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Blacktip Island Resort Launches Underwater Taxidermy Course

underwater taxidermy

Two rufous-spotted grouper, stuffed by underwater taxidermy students at Blacktip Island’s Eagle Ray Cove, are on display in the Caribbean island’s Last Ballyhoo bar. (photo courtesy of Jacklee)

A Blacktip Island scuba instructor launched a new underwater taxidermy specialty course this week to the delight of students and the dismay of several local civic groups.

“Sport fishermen always want to mount trophy fish, but fish are tough to stuff,” Eagle Ray Divers instructor Gage Hoase said. “You lose the colors in minutes and the skin degrades as you work it. People usually take a cast of the fish, then pour a copy in resin. Underwater taxidermy looks more real than that.

“Taxidermy underwater keeps the skin fresh and malleable,” Hoase said. “We stretch skin over a mold, cure it on the pier, then touch it up with paint. Students start on yellowtail snappers and damselfish, then work up to bigger stuff.”

Students raved about the classes.

“I couldn’t believe how realistic the parrotfish I mounted was,” said Kitty Mitchell. “There’s no comparison to a resin casting. It has a stronger smell to it, but that just lets you know it’s real. And adds to the value.

“Gage walked us through how to use the knives and curved needles and hide stretchers,” Mitchell said. “And we make the molds from washed-up turtle grass, so it helps with beach cleanup, too.”

Others noted the hazards of underwater taxidermy.

“You’d think the biggest worry would be sharks, but it’s really those swarms of little snappers. They bite chunks out of your fingers when they go after the skin you’re working,” Palometa Fischer said. “Sharks are a concern, sure, but we have spotters to keep them away. Those snappers are vicious.”

The course drew unexpected ire Thursday afternoon when two groups picketed Eagle Ray Resort, in an effort to cancel future classes.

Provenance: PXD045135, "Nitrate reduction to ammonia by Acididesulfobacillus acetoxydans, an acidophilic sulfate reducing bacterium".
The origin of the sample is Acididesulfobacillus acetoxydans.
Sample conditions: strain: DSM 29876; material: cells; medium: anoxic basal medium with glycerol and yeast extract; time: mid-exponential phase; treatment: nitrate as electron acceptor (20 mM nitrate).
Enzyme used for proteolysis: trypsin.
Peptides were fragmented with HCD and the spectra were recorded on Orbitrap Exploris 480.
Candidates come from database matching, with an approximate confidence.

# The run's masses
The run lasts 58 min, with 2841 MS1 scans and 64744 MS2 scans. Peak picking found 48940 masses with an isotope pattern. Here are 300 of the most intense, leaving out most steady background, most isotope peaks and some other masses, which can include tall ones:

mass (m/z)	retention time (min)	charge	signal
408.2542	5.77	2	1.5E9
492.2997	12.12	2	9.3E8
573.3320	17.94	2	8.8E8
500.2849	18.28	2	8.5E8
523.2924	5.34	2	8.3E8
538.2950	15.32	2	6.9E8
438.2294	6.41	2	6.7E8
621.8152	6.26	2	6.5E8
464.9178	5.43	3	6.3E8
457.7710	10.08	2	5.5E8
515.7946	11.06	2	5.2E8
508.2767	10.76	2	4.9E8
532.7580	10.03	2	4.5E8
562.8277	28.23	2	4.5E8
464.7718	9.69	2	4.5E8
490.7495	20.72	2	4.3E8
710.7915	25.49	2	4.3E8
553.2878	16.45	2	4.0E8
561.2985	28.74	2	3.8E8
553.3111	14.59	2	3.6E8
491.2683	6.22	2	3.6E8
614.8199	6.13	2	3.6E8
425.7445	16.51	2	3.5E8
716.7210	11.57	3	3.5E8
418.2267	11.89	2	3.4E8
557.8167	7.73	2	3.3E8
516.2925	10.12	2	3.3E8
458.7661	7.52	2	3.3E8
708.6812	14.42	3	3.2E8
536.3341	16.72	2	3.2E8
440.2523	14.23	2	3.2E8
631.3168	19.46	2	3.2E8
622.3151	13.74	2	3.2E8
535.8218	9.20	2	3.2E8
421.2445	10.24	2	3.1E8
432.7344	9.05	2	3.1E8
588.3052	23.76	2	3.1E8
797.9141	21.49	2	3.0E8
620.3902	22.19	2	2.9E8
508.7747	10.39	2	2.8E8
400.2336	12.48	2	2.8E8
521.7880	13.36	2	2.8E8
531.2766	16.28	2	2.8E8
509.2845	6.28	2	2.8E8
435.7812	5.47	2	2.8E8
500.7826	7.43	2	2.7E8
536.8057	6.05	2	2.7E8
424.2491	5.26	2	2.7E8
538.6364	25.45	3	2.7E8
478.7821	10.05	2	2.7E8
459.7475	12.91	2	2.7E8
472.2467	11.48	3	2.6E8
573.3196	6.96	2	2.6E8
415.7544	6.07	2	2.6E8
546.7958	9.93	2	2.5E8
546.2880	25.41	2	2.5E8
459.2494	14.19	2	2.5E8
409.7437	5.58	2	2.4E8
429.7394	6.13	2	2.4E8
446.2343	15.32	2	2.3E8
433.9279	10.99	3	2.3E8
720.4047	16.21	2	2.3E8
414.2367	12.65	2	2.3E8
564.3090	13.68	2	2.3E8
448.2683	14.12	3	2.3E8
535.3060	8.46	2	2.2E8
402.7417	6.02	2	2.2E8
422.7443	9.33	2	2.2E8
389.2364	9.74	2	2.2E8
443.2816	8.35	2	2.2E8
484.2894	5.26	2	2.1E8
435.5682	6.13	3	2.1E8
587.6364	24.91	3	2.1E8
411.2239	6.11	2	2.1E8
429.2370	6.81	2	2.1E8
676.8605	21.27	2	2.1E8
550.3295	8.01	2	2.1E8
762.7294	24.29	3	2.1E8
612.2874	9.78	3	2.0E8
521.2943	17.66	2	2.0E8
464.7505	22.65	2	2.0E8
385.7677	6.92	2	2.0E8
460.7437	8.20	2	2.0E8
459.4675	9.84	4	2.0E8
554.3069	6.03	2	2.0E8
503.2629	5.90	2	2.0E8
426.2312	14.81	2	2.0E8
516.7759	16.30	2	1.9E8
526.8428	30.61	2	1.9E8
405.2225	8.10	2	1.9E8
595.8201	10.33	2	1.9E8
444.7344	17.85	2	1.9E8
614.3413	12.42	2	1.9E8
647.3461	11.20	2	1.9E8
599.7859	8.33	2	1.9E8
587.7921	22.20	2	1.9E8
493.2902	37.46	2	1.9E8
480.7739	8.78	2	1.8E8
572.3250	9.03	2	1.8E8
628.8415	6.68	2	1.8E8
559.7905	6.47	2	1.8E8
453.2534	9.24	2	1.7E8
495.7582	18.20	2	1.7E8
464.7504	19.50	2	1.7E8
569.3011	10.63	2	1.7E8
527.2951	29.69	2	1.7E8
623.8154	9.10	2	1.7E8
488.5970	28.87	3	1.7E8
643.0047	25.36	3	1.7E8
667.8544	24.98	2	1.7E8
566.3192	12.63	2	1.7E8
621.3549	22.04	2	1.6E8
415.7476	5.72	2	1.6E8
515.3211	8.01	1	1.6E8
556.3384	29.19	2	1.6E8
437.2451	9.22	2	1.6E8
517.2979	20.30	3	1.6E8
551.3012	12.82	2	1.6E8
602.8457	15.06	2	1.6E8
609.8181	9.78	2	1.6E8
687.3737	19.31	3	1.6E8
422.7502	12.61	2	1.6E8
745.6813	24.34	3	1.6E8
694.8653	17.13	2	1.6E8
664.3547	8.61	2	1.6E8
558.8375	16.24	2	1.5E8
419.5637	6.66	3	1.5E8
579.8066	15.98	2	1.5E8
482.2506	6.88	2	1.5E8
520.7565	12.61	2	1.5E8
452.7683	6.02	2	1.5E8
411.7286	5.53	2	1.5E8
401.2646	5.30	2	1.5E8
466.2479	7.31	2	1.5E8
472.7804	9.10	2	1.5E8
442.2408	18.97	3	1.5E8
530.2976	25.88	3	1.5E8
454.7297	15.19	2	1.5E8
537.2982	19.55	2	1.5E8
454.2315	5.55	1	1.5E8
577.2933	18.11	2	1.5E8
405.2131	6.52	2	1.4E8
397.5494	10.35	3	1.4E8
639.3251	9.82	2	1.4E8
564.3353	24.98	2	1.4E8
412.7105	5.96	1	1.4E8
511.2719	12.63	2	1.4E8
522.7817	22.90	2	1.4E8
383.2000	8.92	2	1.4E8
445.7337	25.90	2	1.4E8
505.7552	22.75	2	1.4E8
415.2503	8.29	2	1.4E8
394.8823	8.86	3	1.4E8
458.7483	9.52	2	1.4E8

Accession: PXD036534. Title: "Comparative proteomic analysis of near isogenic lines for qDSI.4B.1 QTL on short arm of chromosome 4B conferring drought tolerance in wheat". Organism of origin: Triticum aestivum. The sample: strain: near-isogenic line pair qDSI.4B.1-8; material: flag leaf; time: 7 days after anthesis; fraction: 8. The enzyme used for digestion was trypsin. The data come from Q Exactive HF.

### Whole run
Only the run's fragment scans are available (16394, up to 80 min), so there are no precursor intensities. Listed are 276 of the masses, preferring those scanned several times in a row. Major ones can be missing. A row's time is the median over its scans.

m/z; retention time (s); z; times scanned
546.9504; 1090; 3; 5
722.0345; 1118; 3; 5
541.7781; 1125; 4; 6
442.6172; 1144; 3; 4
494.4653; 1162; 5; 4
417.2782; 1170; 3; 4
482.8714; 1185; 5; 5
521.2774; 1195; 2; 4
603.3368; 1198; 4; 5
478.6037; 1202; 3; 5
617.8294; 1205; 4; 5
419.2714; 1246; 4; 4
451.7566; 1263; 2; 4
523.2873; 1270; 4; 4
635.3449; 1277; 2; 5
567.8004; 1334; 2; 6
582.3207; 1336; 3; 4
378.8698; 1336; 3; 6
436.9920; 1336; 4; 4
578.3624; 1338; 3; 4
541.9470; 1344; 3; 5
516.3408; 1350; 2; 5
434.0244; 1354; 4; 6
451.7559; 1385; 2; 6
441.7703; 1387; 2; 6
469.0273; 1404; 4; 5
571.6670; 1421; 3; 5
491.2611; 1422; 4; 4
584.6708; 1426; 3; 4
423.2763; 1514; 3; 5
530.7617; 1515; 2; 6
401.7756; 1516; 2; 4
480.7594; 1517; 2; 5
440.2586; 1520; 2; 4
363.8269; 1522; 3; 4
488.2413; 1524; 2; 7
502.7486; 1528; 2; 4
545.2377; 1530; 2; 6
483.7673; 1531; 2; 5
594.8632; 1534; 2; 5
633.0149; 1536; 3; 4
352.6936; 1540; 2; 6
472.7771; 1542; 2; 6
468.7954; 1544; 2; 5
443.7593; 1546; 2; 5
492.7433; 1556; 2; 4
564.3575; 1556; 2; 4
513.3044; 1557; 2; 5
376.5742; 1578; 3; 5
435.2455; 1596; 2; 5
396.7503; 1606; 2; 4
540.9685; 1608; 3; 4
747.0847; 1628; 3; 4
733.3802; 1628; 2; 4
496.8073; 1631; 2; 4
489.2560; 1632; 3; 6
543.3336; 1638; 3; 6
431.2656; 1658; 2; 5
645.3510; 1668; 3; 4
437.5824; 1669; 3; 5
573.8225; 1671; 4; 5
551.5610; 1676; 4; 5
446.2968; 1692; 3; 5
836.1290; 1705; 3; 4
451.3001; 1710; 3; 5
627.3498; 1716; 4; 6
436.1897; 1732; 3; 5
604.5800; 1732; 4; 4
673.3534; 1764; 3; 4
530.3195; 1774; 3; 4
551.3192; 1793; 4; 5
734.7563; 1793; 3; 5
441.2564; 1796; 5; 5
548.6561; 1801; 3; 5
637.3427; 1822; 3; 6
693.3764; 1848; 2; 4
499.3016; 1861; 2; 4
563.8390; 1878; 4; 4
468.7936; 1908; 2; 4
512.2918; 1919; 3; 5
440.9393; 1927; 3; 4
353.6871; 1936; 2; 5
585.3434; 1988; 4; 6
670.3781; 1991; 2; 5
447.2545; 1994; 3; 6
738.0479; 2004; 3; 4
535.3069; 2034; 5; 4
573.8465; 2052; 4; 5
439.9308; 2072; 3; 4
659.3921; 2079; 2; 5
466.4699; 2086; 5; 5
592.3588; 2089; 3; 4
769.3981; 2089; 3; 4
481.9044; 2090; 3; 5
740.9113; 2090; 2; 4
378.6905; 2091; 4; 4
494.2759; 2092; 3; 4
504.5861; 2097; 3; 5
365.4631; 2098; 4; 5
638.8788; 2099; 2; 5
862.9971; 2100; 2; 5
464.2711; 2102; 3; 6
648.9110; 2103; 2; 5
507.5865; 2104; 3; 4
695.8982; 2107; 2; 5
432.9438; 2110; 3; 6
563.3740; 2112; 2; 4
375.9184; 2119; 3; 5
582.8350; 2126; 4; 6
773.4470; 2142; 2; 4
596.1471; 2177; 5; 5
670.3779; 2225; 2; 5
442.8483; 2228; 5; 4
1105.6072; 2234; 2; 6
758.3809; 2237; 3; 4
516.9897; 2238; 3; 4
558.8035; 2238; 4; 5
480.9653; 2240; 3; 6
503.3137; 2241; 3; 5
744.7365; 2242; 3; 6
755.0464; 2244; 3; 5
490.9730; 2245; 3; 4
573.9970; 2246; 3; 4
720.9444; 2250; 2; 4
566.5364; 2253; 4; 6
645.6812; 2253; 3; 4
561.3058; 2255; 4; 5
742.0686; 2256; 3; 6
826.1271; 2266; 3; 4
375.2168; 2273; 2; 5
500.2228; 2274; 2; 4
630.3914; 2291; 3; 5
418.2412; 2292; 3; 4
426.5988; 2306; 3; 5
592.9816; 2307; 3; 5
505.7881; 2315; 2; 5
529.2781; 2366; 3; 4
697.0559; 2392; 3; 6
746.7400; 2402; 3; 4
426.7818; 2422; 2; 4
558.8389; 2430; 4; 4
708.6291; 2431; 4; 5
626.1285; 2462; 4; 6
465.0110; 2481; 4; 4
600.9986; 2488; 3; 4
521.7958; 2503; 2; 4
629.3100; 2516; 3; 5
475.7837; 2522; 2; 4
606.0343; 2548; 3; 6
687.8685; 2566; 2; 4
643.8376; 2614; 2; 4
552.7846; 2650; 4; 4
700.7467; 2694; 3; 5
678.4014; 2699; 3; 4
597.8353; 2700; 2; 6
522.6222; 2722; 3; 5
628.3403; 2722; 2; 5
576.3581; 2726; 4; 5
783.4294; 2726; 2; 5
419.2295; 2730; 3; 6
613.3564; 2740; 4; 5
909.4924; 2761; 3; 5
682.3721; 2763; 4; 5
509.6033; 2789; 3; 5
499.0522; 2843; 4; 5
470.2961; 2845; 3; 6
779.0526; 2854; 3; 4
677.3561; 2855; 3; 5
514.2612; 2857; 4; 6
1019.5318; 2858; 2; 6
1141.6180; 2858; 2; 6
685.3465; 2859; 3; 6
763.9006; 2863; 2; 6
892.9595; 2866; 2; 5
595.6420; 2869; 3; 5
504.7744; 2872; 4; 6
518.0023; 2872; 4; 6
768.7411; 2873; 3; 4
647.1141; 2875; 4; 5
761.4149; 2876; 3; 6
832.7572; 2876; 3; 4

“Blacktip’s famous for its marine park, for protecting its marine life, and now Gage is teaching a class on how to skin fish and stick them on the wall?” People for the Ethical Treatment of Animals president and treasurer Harry Pickett said. “People come here to swim with live fish, not make grotesques. This runs counter to the island’s ethos, and we’ll be protesting roadside until it stops.”

A second group of picketers launched a separate protest nearby.

“Gage and them’re solving a problem that doesn’t exist,” said protest organizer Dermott Bottoms. “Blacktip don’t need taxis, you know. Don’t have a car, or your bike breaks, someone’ll give you a ride. Taxis’ll destroy Blacktip. What’s next after that, buses? Trolley cars?”

Hoase was quick to defend the course.

“Sport fishing is just as much a part of Blacktip as scuba diving,” he said. “We only stuff fish caught outside the marine park. And we do the taxidermy outside it, too.

“Harry’s fine with drinking a beer under the mounted marlins at the Ballyhoo, but he’s protesting how those marlins get made? That’s hypocrisy. And as for Dermott, I have no idea what he’s talking about. But that’s nothing new.”

Hoase also addressed the students’ safety concerns.

“We’re working on building a walled-off taxidermy pool by the dock that keeps other fish out,” he said. “We tried protective netting, but a couple of barracuda managed to get through the mush and things got ugly.”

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